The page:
"And you really think, Mr. H. it was the Fairies all the time?" I asked.

"To be sure it was," he replied; "and I would have seen them as well as the fishermen did, if I had'nt sworn and spoke so cross at the start. People should speak civilly to the Gentle People, or else say nothin'; for if you provoke them they will have their revenge, one way or other.

I was comin' home from Coleraine one night long ago, with my wife and the schoolmaster on the car. I was sittin' on one side, and they on the other. We saw a great light shinin' on the road a good way on before us. When we came up to it I saw nothin' on my side but the bright light: it was at a new road that had been made, where a hill had been levelled through an old fort that was there at that time. My wife and the schoolmaster saw a company of small ladies and gentlemen in a large room, blazin' with light, in the bank under where the fort was, some walkin', some sittin', but all talkin' and laughin'. None of us spoke, for fear, as we drove past; but the schoolmaster, to the day of his death, never forgot the sight he saw of the beautiful company in that blazin' room, and many a time spoke to my wife about it."

"Where do you think the Fairies came from?" I asked.

"Many of them have been in this country from the earliest time," he replied. "Fleets of them came over from Orkney and Norway, sailing in egg-shells; and it is a fashion still among the country-people to teach their children, after they have eaten an egg, to run their spoon through the end of the shell, to prevent the Gentle People using them again for boats to sail away from us."c

"Where do you think they live now?" I inquired.

"Mostly in their underground habitations; but since the gospel was preached in this country, it was too strong for them, and they are greatly dispersed; some say they have taken to the air, but God only knows.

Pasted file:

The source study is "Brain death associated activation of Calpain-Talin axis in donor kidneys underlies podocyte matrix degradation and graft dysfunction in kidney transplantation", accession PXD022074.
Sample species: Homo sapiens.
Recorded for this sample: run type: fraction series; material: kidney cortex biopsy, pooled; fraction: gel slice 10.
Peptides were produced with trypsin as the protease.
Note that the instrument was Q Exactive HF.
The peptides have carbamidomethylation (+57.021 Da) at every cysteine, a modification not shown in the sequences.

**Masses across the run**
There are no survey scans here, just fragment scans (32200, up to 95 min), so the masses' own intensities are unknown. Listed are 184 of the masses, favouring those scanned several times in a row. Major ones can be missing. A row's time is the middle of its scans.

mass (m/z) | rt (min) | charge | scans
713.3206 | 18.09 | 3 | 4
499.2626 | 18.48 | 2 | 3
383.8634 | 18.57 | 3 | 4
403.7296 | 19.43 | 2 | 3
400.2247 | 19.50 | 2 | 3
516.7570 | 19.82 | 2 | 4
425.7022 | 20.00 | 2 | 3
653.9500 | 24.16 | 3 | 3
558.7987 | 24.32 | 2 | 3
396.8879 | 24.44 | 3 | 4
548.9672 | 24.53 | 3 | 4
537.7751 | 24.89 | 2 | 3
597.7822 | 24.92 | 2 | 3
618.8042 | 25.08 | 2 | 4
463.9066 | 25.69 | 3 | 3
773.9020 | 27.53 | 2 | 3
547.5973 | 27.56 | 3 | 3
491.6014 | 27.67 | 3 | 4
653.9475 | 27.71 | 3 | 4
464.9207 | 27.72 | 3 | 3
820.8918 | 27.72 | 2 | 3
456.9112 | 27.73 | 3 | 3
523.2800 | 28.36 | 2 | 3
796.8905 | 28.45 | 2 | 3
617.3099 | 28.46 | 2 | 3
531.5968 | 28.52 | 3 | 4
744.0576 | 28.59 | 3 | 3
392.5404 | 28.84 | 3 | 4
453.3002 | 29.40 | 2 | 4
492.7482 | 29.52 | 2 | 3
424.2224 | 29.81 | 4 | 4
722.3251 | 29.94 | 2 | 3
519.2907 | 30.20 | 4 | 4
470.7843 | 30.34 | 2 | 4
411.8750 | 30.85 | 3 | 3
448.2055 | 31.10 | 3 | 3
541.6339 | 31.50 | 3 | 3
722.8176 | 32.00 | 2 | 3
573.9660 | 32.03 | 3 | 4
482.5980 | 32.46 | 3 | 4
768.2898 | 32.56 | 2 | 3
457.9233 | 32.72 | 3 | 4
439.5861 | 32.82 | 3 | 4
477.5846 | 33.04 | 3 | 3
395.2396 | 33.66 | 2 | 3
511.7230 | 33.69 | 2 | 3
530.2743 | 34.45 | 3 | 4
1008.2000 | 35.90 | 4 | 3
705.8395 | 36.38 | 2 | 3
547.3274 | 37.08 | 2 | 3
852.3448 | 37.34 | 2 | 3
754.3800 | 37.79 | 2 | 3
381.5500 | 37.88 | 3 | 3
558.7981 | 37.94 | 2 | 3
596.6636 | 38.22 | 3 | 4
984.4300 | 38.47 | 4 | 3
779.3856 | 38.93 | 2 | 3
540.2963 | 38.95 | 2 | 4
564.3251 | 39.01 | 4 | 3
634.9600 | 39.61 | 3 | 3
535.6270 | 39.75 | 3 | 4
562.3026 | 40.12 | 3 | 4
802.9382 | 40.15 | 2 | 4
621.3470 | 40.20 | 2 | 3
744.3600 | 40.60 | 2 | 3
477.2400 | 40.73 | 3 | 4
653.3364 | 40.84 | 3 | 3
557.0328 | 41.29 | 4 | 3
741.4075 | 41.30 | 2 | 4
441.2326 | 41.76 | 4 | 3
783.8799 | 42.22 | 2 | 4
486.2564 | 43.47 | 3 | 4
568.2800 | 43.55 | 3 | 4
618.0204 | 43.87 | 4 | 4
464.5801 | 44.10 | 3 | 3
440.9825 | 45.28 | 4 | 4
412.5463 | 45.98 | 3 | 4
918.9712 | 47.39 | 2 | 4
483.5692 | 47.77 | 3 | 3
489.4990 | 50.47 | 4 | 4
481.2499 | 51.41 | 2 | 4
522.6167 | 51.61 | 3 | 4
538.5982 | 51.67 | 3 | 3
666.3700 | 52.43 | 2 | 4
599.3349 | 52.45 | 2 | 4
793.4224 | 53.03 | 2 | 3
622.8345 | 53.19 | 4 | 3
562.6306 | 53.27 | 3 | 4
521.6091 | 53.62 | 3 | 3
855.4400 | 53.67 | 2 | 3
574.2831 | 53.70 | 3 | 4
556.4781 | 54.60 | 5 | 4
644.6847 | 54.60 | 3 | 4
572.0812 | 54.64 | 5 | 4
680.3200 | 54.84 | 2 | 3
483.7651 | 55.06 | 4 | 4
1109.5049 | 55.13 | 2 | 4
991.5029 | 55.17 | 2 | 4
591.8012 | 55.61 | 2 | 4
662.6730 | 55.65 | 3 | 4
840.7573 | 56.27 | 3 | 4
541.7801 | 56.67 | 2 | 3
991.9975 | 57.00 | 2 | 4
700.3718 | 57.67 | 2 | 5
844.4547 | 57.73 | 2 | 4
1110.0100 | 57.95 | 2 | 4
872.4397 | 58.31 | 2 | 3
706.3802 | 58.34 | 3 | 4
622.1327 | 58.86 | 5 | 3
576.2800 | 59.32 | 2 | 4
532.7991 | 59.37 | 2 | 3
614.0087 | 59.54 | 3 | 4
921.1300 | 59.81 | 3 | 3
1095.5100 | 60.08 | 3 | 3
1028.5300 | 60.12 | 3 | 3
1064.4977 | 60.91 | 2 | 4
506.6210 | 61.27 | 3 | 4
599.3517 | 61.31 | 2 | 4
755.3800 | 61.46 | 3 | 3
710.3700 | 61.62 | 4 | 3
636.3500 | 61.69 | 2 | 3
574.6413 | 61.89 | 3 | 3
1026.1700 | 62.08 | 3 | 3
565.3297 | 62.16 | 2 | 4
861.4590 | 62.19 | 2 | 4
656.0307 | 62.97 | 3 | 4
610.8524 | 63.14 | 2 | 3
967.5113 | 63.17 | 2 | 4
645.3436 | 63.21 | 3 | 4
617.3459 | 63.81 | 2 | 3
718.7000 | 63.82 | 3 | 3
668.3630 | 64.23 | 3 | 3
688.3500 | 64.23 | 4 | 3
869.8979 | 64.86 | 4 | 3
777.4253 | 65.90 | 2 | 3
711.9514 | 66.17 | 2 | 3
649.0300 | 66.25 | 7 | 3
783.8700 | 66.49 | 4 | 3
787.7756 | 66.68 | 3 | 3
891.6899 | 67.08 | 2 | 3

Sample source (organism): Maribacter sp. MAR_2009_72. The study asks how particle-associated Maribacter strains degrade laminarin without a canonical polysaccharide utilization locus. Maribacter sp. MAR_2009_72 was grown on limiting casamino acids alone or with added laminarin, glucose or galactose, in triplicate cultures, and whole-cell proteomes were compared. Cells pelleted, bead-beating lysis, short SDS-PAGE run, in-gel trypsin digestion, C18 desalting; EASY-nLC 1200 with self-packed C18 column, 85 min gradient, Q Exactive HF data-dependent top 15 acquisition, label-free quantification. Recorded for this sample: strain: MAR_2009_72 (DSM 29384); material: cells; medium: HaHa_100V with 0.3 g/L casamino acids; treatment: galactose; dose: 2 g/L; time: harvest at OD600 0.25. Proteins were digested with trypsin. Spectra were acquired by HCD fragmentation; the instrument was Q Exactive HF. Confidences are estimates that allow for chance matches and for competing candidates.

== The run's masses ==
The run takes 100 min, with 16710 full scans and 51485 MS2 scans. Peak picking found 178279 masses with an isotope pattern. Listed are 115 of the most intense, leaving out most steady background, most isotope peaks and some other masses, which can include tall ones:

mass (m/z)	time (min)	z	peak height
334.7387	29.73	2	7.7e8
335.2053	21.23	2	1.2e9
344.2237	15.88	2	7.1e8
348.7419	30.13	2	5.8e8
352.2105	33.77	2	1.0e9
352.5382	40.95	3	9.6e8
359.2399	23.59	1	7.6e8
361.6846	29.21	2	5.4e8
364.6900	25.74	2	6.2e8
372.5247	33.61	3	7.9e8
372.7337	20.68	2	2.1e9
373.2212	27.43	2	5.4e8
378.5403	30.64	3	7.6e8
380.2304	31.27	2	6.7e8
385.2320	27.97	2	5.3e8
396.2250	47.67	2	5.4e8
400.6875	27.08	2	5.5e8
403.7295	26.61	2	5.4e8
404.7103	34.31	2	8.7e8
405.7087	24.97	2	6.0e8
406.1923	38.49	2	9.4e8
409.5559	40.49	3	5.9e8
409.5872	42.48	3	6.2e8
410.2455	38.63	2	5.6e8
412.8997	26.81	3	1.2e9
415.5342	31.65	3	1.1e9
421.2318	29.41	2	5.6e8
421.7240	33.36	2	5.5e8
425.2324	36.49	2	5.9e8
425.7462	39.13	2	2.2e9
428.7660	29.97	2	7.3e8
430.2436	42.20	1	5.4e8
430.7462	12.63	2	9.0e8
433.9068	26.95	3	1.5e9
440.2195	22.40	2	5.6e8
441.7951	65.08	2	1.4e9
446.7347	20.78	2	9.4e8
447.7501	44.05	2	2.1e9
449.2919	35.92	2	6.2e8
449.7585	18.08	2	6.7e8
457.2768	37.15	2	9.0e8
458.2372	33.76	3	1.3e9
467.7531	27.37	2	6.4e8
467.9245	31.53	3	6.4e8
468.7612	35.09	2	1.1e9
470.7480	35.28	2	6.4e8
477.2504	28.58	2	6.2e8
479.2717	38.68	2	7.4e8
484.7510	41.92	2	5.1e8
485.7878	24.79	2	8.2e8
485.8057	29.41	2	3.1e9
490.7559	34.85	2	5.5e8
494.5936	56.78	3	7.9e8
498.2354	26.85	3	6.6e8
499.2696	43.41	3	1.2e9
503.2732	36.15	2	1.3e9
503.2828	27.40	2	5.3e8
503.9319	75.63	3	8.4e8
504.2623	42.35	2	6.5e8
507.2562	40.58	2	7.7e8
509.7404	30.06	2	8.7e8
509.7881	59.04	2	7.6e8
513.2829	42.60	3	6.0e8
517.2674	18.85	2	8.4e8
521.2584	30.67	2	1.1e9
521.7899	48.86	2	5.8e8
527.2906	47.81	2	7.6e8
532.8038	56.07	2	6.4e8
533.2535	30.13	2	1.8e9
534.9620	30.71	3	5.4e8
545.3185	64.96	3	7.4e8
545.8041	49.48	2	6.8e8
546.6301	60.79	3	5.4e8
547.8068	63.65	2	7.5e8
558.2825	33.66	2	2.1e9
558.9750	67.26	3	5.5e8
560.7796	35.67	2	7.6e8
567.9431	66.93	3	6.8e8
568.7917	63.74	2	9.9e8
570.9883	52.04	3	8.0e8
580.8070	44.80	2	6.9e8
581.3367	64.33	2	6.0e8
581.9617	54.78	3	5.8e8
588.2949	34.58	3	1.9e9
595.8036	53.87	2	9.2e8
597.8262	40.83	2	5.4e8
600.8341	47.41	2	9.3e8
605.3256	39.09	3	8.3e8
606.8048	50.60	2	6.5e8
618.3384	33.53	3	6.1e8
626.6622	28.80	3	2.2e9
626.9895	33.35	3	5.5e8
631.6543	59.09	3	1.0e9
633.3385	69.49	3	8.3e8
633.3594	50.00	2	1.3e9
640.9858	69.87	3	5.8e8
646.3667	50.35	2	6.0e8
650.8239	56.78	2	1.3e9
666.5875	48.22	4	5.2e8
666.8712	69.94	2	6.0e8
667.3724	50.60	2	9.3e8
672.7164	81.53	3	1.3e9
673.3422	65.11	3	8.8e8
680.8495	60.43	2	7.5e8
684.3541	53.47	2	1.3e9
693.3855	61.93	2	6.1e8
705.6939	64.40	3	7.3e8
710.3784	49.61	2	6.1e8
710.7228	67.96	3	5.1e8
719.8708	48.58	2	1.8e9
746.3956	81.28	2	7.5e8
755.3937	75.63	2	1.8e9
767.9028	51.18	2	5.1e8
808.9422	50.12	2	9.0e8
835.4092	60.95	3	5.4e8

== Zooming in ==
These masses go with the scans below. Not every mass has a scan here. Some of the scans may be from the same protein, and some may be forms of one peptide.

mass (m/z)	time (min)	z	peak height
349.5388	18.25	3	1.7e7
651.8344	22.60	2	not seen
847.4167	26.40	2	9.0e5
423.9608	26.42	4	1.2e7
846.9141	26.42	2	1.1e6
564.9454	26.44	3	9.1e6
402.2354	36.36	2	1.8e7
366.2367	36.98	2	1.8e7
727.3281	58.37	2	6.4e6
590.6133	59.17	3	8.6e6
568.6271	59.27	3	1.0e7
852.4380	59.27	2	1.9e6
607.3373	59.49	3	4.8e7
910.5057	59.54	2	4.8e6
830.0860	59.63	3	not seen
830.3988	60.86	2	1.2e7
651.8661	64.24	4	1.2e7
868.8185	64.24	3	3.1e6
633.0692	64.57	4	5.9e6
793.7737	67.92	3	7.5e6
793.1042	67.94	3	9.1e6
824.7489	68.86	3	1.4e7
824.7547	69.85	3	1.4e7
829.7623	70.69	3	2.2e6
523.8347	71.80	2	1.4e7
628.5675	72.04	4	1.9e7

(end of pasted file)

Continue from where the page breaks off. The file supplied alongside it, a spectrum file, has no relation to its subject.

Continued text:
"One mornin', some years ago, in hind-harvest, before day-break, Jemmy Thompson and I got up to look about some young cattle we had grazin' near the Bush; there had been a great deal of rain, and there was the largest flood in the river that any of us had seen; it was over the Cutts entirely when we went down. It was one of the spring-tides at the fall of the moon, at the time, and a westerly wind blowin' in pretty strong. I never saw a greater commotion at the mouth of the Bush than there was that mornin', -- between the breakers as they came foamin' up, and the flood in the river. We stood lookin' at the wild picture before us, when all at once we saw a tall figure of a man standin' on one of the pillars in the middle of the Bush, with a long, loose grey cloak on him, his face turned next the strand, so that we could not see it. We were scared at first -- Jemmy worse than I was -- when we saw the man (as we took him to be) in such a place, where nobody could have got to him, even in a boat, in such a surge of water. Scared as I was, I hailed him, and asked how he got there. There was no answer. I hailed a second time, and asked could we help him: after a little he moved himself, but did not speak or turn his face to us. 'Come away, Alick,' says Jemmy, 'we're too long here:' and indeed by that time I was ready enough to go, for I was weak at the heart with fear, and Jemmy was worse. We turned home, never looking back. Jemmy went to his bed, but I did'nt; and when the family got up, and the breakfast over, I went in to see Jemmy. I found him in bed, and it shakin' under him, he trembled at such a rate, and the perspiration hailin' off him with the fright he got!"